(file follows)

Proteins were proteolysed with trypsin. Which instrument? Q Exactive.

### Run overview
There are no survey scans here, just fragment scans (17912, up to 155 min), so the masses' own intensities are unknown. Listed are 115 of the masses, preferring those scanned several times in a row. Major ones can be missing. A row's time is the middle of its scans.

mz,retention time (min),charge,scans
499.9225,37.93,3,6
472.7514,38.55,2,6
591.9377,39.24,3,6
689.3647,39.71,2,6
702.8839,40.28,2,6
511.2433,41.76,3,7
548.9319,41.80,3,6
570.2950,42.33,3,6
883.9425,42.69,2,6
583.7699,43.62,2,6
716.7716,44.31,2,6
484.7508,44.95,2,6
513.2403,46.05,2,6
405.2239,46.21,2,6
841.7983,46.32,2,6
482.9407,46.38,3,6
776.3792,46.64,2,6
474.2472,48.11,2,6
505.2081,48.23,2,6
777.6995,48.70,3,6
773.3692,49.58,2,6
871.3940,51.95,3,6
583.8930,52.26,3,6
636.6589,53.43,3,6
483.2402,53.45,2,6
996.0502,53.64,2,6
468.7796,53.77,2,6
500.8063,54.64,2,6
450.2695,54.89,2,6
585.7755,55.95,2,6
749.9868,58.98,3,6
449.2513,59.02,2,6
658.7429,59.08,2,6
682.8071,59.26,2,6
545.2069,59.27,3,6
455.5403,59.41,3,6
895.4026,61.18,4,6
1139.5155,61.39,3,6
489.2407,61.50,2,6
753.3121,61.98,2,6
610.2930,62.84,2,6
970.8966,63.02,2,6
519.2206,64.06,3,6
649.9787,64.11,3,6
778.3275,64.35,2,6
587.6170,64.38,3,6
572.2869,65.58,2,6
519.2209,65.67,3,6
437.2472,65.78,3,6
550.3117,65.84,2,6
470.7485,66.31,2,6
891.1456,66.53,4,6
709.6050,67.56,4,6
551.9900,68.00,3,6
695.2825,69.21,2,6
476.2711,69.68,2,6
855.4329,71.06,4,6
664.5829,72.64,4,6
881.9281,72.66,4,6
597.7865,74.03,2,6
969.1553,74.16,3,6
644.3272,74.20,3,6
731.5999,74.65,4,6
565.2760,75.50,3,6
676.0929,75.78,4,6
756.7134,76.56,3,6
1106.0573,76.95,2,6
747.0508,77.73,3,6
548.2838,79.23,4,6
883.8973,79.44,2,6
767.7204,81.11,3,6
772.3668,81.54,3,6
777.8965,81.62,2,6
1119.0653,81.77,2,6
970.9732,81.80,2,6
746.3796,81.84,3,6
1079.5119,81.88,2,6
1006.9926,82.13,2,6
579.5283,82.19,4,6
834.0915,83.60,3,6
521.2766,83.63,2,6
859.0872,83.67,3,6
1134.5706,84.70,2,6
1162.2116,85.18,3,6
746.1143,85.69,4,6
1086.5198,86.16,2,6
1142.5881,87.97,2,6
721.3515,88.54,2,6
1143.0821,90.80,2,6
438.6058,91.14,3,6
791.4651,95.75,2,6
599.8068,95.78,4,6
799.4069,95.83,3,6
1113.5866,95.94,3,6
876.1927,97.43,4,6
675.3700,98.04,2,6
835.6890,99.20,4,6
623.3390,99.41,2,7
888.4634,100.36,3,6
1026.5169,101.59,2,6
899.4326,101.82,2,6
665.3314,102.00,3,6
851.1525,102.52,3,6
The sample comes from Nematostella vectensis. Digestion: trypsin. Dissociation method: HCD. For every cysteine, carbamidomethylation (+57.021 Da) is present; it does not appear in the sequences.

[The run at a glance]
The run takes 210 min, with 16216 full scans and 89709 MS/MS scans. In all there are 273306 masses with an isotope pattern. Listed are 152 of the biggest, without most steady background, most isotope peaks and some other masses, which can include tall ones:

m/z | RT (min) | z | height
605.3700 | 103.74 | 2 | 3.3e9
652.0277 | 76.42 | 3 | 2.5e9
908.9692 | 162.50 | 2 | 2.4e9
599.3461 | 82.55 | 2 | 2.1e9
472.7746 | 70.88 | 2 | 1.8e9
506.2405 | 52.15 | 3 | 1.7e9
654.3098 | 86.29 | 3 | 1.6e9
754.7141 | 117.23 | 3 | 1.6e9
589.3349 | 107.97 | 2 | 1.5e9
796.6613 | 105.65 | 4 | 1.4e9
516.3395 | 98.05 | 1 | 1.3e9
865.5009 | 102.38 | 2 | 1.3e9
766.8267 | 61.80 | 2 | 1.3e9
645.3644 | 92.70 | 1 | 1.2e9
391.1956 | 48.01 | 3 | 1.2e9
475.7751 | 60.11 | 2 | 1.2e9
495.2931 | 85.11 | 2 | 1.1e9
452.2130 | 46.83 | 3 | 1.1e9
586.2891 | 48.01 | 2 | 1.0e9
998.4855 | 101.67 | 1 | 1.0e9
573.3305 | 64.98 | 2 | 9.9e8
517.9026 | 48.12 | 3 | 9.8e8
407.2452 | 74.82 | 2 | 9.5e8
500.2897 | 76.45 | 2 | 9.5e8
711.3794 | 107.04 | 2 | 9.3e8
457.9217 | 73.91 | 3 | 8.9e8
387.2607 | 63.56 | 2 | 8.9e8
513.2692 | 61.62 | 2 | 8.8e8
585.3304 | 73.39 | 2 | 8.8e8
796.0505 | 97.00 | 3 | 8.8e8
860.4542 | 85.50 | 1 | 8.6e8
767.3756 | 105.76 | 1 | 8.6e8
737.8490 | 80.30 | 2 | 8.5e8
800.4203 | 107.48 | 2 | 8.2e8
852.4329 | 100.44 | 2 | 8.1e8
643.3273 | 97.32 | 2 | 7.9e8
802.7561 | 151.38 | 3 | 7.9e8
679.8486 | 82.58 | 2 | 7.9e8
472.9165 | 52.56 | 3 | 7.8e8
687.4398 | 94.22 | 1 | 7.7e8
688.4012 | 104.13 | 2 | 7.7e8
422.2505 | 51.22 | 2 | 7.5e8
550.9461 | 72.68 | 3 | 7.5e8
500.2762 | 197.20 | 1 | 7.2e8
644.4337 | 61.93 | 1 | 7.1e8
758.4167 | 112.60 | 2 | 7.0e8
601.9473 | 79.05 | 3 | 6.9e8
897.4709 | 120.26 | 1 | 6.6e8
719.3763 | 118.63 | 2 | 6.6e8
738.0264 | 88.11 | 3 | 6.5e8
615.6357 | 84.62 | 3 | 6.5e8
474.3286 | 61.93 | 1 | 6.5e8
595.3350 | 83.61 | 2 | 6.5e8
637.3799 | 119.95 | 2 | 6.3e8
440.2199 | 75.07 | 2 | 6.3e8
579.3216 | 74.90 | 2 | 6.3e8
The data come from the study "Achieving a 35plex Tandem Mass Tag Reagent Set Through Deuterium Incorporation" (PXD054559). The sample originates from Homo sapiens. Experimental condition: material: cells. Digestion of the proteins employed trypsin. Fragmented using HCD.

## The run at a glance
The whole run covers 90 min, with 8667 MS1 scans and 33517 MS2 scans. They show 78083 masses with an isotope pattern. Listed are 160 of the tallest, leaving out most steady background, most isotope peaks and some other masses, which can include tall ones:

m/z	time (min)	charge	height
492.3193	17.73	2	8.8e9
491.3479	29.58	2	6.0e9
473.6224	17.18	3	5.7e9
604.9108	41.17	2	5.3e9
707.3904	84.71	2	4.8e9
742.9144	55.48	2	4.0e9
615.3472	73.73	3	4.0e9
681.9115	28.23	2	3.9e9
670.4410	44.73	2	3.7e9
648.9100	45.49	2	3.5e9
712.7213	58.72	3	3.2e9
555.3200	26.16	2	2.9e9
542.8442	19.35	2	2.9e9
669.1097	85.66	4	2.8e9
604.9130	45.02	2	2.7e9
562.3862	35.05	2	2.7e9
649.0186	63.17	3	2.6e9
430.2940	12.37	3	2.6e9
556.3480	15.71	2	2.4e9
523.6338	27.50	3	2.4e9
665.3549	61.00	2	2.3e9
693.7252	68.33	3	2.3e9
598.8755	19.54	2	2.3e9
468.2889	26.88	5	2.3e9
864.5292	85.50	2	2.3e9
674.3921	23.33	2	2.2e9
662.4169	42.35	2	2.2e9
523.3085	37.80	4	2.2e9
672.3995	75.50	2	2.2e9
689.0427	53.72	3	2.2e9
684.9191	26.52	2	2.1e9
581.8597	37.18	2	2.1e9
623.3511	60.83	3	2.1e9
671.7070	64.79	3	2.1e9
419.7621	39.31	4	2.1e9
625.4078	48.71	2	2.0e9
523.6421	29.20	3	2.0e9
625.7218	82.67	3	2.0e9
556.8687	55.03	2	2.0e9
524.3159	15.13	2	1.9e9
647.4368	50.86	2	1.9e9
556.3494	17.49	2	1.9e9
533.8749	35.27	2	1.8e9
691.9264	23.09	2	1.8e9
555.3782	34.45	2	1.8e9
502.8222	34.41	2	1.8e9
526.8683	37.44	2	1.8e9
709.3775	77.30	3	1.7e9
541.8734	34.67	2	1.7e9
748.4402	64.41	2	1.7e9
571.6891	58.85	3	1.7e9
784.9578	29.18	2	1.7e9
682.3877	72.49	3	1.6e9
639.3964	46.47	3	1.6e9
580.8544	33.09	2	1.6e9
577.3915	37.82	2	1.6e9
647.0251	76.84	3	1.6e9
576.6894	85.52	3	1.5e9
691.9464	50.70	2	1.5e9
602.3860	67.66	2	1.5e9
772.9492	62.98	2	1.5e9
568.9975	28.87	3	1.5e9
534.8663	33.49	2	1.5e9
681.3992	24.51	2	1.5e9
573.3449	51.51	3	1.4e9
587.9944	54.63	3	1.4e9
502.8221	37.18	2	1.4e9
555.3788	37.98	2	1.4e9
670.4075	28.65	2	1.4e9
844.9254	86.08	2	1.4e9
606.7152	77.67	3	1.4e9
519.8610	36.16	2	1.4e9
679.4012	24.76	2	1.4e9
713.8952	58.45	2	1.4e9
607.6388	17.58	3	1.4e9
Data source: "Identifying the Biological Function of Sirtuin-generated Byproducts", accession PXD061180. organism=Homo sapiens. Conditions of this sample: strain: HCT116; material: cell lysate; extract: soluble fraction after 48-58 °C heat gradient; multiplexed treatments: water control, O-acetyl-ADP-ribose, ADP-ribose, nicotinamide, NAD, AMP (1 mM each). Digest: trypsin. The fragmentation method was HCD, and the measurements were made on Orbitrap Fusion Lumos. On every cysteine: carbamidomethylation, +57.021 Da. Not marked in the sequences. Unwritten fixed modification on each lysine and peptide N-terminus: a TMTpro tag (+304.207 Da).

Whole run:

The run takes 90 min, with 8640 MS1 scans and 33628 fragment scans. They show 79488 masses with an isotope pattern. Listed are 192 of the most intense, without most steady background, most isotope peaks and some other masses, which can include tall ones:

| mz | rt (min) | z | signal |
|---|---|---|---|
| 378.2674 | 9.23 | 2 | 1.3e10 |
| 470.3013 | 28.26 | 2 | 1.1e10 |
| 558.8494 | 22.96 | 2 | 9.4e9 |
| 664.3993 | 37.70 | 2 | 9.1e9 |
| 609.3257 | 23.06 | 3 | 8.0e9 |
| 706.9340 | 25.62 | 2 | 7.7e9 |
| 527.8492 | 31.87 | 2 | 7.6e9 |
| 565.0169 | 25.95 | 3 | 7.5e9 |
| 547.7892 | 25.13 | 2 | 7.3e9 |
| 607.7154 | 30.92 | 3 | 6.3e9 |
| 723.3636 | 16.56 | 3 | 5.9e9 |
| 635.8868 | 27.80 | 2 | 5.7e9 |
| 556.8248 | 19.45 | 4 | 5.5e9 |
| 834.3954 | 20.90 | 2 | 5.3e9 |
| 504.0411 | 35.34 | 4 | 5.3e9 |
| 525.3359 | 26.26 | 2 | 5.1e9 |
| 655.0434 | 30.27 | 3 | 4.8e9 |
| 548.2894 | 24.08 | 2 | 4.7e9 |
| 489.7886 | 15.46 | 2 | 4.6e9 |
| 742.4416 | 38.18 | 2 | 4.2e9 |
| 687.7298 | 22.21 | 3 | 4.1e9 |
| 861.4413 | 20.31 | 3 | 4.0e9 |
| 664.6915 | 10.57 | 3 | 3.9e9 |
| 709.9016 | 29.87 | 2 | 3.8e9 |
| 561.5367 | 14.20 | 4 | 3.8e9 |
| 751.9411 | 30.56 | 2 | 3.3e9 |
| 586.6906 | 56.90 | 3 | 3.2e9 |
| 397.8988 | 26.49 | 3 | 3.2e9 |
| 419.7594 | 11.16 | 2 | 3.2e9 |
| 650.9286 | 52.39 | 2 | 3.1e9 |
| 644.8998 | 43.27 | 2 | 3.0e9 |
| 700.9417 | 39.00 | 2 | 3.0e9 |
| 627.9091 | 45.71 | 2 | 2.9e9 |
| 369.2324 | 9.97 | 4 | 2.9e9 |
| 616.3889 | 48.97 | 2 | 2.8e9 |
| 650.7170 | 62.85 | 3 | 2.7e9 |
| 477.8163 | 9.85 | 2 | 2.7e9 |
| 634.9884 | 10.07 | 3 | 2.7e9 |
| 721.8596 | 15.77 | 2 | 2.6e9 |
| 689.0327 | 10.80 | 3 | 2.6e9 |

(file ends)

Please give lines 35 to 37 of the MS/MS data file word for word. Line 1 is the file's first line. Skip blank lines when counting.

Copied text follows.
749.9868,58.98,3,6
449.2513,59.02,2,6
658.7429,59.08,2,6